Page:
Harassment of Homeschoolers

Over the past number of years, we have seen the language on the Indiana Department of Education website altered. It simply states:

Parents who choose to home educate their children may report their homeschool’s enrollment to the Indiana Department of Education (IC 20-33-2-21).

 Formerly, questions from Indiana Code were asked, but children’s names were not requested.  The form requested the parent’s and the public school’s information and:

1.) Number of students

2.) Grade level of students    BLOG Featured Image_Action Logo Square BW 10.28.15 SMALL

It is very clear on the IDOE website that only parents may (not shall) report enrollment.

The simple language has morphed into a more detailed form that asks more questions than what is required by law.

With the many astericks for “required” information, parents are confused into thinking that they MUST report enrollment.

The words “Register” Your Homeschool are unfortunately on the Home School page of the IDOE website. This is confusing since the word “register” is not found in Indiana Code in relation to home education.

We are concerned that some public schools do not understand Indiana Code as it pertains to home education. From phone calls, IAHE is hearing accounts from new homeschoolers who have claimed that they felt intimidated and harassed by their local public school when they removed their student to home school.

Others have told us that the school would not allow them to begin homeschooling until they reported enrollment on the IDOE website. Some of these parents felt scared and intimidated by the school.   They were also angry when they learned that reporting homeschool enrollment by the public school was not required by Code.

Others had sent a letter to inform the public school that they were going to homeschool their child. The school insisted that they fill out other forms that included information that was not required by law and had additional misinformation. Sometimes this was sent to the child after they had exited the school.

As we speak to school districts across the state, we have spoken to very nice people in their offices who do not understand the law as it pertains to home education. Their goal is the same as IAHE’s: both want students to receive a great education. Unfortunately, they are unwittingly requiring more than the law requires. IAHE is willing to have the opportunity to work with schools to help them better understand home education.

Have you removed a student from public school to home school?  Please help us by filling out IAHE’s survey.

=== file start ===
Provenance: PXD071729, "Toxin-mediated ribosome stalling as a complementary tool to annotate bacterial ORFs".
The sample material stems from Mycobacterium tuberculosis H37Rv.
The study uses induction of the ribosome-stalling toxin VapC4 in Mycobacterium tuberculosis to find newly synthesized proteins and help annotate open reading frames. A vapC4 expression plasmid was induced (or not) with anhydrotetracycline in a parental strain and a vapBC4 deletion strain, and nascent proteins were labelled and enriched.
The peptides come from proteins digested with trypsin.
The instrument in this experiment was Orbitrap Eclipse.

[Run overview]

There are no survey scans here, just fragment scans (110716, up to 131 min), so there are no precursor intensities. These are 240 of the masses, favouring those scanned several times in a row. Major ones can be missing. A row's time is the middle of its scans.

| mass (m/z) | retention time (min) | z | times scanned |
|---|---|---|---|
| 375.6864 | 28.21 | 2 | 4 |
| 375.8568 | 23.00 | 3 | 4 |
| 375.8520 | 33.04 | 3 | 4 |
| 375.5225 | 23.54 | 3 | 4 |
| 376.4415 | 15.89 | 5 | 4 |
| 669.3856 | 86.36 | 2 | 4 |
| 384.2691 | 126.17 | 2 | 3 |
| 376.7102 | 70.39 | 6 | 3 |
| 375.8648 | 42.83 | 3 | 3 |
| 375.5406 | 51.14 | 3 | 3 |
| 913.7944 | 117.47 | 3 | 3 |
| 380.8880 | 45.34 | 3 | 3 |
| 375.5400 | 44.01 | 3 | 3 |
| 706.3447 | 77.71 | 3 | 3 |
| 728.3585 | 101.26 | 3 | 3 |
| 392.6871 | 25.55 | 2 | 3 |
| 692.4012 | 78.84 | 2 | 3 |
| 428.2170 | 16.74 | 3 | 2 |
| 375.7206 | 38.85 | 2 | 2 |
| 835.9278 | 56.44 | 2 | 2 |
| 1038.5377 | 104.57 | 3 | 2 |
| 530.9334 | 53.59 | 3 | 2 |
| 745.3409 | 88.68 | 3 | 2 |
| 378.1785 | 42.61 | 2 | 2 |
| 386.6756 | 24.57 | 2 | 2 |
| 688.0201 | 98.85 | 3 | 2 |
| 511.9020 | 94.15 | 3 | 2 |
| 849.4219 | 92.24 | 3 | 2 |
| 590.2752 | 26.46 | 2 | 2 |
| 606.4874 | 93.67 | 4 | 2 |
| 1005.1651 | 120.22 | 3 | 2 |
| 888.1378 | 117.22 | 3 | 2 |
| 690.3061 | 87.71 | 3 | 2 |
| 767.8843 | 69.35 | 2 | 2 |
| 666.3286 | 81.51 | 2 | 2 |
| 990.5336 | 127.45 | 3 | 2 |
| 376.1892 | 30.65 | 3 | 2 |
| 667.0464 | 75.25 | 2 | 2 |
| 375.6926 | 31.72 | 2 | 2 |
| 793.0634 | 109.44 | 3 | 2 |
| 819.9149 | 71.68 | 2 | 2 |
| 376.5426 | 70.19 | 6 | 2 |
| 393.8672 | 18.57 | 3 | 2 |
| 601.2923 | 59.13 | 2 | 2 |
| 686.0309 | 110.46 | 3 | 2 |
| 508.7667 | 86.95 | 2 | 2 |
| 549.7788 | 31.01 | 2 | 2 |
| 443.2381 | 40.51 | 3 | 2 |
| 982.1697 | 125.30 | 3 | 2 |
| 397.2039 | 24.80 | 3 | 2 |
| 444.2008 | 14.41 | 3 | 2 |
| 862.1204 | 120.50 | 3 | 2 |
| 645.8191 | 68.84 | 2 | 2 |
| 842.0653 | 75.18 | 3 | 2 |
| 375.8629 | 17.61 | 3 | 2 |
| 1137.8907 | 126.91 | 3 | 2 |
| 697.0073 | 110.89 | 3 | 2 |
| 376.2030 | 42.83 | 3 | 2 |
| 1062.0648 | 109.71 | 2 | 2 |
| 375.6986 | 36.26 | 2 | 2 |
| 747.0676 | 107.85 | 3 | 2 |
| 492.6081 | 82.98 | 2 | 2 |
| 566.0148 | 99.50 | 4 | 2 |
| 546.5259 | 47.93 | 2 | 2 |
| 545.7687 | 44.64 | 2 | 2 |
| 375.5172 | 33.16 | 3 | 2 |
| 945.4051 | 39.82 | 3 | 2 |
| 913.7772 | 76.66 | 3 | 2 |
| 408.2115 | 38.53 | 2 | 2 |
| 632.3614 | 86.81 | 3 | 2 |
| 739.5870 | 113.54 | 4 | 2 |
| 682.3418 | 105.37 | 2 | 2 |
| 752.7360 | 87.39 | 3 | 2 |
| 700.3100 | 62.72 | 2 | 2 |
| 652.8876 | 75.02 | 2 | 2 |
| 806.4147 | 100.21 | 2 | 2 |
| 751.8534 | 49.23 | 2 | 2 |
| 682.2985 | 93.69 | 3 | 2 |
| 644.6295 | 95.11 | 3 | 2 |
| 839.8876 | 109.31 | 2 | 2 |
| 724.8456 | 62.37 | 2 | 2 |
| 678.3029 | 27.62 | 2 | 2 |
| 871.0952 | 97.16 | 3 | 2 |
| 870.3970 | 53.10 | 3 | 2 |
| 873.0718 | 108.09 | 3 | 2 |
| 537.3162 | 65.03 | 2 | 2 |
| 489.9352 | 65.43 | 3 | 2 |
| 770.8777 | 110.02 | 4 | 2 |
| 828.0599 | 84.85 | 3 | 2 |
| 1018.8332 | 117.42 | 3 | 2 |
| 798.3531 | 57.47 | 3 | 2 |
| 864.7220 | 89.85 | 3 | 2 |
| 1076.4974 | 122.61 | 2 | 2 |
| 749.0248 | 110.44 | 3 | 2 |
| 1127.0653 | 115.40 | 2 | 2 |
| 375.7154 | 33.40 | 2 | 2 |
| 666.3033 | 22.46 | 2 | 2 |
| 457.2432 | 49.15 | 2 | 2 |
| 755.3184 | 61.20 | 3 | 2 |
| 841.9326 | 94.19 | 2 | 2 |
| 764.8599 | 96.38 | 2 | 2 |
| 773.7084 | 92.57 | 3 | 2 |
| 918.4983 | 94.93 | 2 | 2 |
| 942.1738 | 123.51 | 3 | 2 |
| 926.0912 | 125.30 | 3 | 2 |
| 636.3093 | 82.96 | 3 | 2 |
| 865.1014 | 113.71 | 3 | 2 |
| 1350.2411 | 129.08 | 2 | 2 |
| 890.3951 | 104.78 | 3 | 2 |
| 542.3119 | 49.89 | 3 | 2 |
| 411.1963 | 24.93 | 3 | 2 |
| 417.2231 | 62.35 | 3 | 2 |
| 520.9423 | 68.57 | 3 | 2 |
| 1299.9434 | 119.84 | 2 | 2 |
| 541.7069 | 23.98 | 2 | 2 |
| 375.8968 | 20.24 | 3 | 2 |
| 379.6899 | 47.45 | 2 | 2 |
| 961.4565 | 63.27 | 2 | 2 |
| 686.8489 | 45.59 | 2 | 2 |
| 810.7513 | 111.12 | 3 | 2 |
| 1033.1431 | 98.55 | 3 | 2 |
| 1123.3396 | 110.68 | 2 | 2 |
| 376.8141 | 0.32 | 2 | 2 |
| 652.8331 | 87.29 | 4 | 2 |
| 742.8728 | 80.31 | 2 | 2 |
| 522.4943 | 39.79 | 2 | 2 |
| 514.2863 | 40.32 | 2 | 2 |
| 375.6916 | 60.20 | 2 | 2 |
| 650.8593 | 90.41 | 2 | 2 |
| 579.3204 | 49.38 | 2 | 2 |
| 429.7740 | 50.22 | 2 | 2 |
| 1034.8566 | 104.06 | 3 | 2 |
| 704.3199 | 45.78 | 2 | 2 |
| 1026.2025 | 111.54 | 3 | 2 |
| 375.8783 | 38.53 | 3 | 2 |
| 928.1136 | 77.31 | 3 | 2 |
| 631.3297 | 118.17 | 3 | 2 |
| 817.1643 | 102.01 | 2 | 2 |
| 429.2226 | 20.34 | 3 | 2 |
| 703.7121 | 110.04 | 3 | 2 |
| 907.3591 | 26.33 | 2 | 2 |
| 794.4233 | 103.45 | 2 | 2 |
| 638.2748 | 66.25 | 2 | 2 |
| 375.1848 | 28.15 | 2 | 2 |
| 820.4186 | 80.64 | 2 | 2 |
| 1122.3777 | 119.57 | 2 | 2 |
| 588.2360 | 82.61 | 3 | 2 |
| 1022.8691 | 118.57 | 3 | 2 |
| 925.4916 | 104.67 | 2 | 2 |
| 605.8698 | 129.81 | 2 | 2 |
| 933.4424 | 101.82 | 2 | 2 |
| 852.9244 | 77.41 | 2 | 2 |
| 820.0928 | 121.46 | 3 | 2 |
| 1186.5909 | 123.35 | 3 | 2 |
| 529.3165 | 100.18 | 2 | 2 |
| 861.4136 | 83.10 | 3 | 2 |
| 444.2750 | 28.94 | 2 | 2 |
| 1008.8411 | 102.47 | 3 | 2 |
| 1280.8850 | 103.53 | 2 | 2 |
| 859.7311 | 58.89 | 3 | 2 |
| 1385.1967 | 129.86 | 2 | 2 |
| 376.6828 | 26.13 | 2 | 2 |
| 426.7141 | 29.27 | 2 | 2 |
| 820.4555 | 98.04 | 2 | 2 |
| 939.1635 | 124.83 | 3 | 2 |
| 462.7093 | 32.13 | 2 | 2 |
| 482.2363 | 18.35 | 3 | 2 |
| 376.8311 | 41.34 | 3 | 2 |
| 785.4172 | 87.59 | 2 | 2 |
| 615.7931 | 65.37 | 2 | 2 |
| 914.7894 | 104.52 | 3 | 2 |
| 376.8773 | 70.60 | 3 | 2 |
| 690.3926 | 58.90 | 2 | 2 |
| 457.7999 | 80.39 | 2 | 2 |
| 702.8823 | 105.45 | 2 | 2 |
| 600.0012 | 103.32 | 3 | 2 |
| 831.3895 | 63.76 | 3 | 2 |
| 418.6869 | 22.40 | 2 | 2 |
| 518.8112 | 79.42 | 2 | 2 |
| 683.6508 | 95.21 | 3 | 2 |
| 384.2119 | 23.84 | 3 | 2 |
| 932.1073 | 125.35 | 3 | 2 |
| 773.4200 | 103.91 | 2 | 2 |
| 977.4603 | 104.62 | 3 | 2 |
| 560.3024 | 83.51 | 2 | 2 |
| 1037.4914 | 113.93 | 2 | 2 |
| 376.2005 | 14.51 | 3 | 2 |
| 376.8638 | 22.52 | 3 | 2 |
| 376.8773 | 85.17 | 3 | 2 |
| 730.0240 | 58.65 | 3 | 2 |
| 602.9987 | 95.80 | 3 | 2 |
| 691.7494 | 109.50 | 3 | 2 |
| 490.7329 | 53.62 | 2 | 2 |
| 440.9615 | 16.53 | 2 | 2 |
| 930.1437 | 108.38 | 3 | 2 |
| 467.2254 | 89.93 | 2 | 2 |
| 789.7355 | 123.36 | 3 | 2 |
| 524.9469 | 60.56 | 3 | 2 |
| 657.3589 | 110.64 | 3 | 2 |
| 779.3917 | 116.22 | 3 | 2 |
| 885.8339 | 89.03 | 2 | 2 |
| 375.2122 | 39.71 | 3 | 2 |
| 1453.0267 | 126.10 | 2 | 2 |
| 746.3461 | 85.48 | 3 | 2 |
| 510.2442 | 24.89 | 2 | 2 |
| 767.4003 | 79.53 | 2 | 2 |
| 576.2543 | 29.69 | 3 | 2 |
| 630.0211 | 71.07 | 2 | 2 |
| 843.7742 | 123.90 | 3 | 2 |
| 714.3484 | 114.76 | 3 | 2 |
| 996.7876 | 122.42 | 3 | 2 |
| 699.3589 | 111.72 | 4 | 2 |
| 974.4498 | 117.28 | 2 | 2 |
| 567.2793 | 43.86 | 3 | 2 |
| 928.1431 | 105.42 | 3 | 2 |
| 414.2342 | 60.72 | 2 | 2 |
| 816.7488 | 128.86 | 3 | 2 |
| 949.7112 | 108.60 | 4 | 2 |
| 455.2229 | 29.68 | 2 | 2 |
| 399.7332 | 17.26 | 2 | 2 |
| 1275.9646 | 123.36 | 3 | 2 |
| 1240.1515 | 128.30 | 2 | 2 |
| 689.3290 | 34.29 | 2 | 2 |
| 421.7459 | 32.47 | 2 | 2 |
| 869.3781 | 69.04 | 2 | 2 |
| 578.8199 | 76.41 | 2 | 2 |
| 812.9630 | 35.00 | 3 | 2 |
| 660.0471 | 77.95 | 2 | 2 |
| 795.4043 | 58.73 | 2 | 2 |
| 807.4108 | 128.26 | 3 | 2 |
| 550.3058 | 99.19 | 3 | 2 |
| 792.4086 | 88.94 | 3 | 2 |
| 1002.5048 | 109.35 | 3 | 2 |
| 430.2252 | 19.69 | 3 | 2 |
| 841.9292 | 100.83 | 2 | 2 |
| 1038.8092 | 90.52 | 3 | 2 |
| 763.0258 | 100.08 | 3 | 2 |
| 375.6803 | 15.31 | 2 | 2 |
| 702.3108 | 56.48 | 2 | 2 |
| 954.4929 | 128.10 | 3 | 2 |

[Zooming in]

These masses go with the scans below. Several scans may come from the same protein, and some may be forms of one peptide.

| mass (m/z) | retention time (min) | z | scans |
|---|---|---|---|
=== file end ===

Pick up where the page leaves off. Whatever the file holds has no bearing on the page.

Indiana’s New Science Standards

The Indiana Department of Education (IDOE) had asked Indiana Association of Home Educators (IAHE) to make recommendations for involvement in developing new Indiana Science Standards.  IAHE recommended several homeschool parents with strong science backgrounds who were willing to participate.  Dr. Brent Speelman was contacted by the IDOE to participate.  We have asked Dr. Speelman to update homeschoolers regarding the process.

C. S. Lewis begins his book, The Abolition of Man, with the sentence: “I doubt whether we are sufficiently attentive to the importance of elementary text-books.”

I admit, I was also not sufficiently attentive to Indiana’s education standards before May of 2015 when I volunteered to be involved with the evaluation of new science standards for the state of Indiana. Currently, over one-half of the Kindergarten through second grade standards, two-thirds of the high school biology standards, and all of the high school process standards include the Next Generation Science Standards (NGSS). The second draft of these standards was posted for comment on the Hoosier Association of Science Teachers, Inc.’s home page.

The Next Generation Science Standards are national standards adopted currently by approximately one-third of the states. They were based on a framework created by the National Research Council in 2011. These Next Generation Standards are also aligned with the Common Core State Standards. Appendix L of the NGSS (Connections to the Common Core State Standards for Mathematics) states, “To achieve this alignment, the NGSS development team worked with the CCSSM writing team to ensure the NGSS do not outpace or otherwise misalign to the grade-by-grade standard in the CCSSM. Every effort has been made to ensure consistency.” Additionally, in Appendix A, it states, “The NGSS and Common Core State Standards (English Language Arts and Mathematics) are aligned”.

Since Indiana left the Common Core State Standards Initiative in 2014 and developed other standards, the aligned Next Generation Standards could produce an educational dissonance, initially for the K-2 grade band and high school biology, but later for other areas if the Next Generation Science Standards are more fully adopted.

It should be emphasized that Indiana has not fully adopted these Next Generation standards. They have NGSS “process standards” that apply to all high school science classes. A 2010 Indiana science standards document states, “The Process Standards reflect the way in which students are learning and doing science and are designed to work in tandem with the science content, resulting in robust instructional practice.” Consequently, the teaching methods associated with these new standards could be incorporated into Indiana science classrooms. NGSS standards, added to the early grades and to the process standards, could represent what Education Week, in a commentary, referred to as the phased implementation of NGSS—a slower, less disruptive, adoption process.  BLOG Featured Image_Action Logo Square BW 10.28.15 SMALL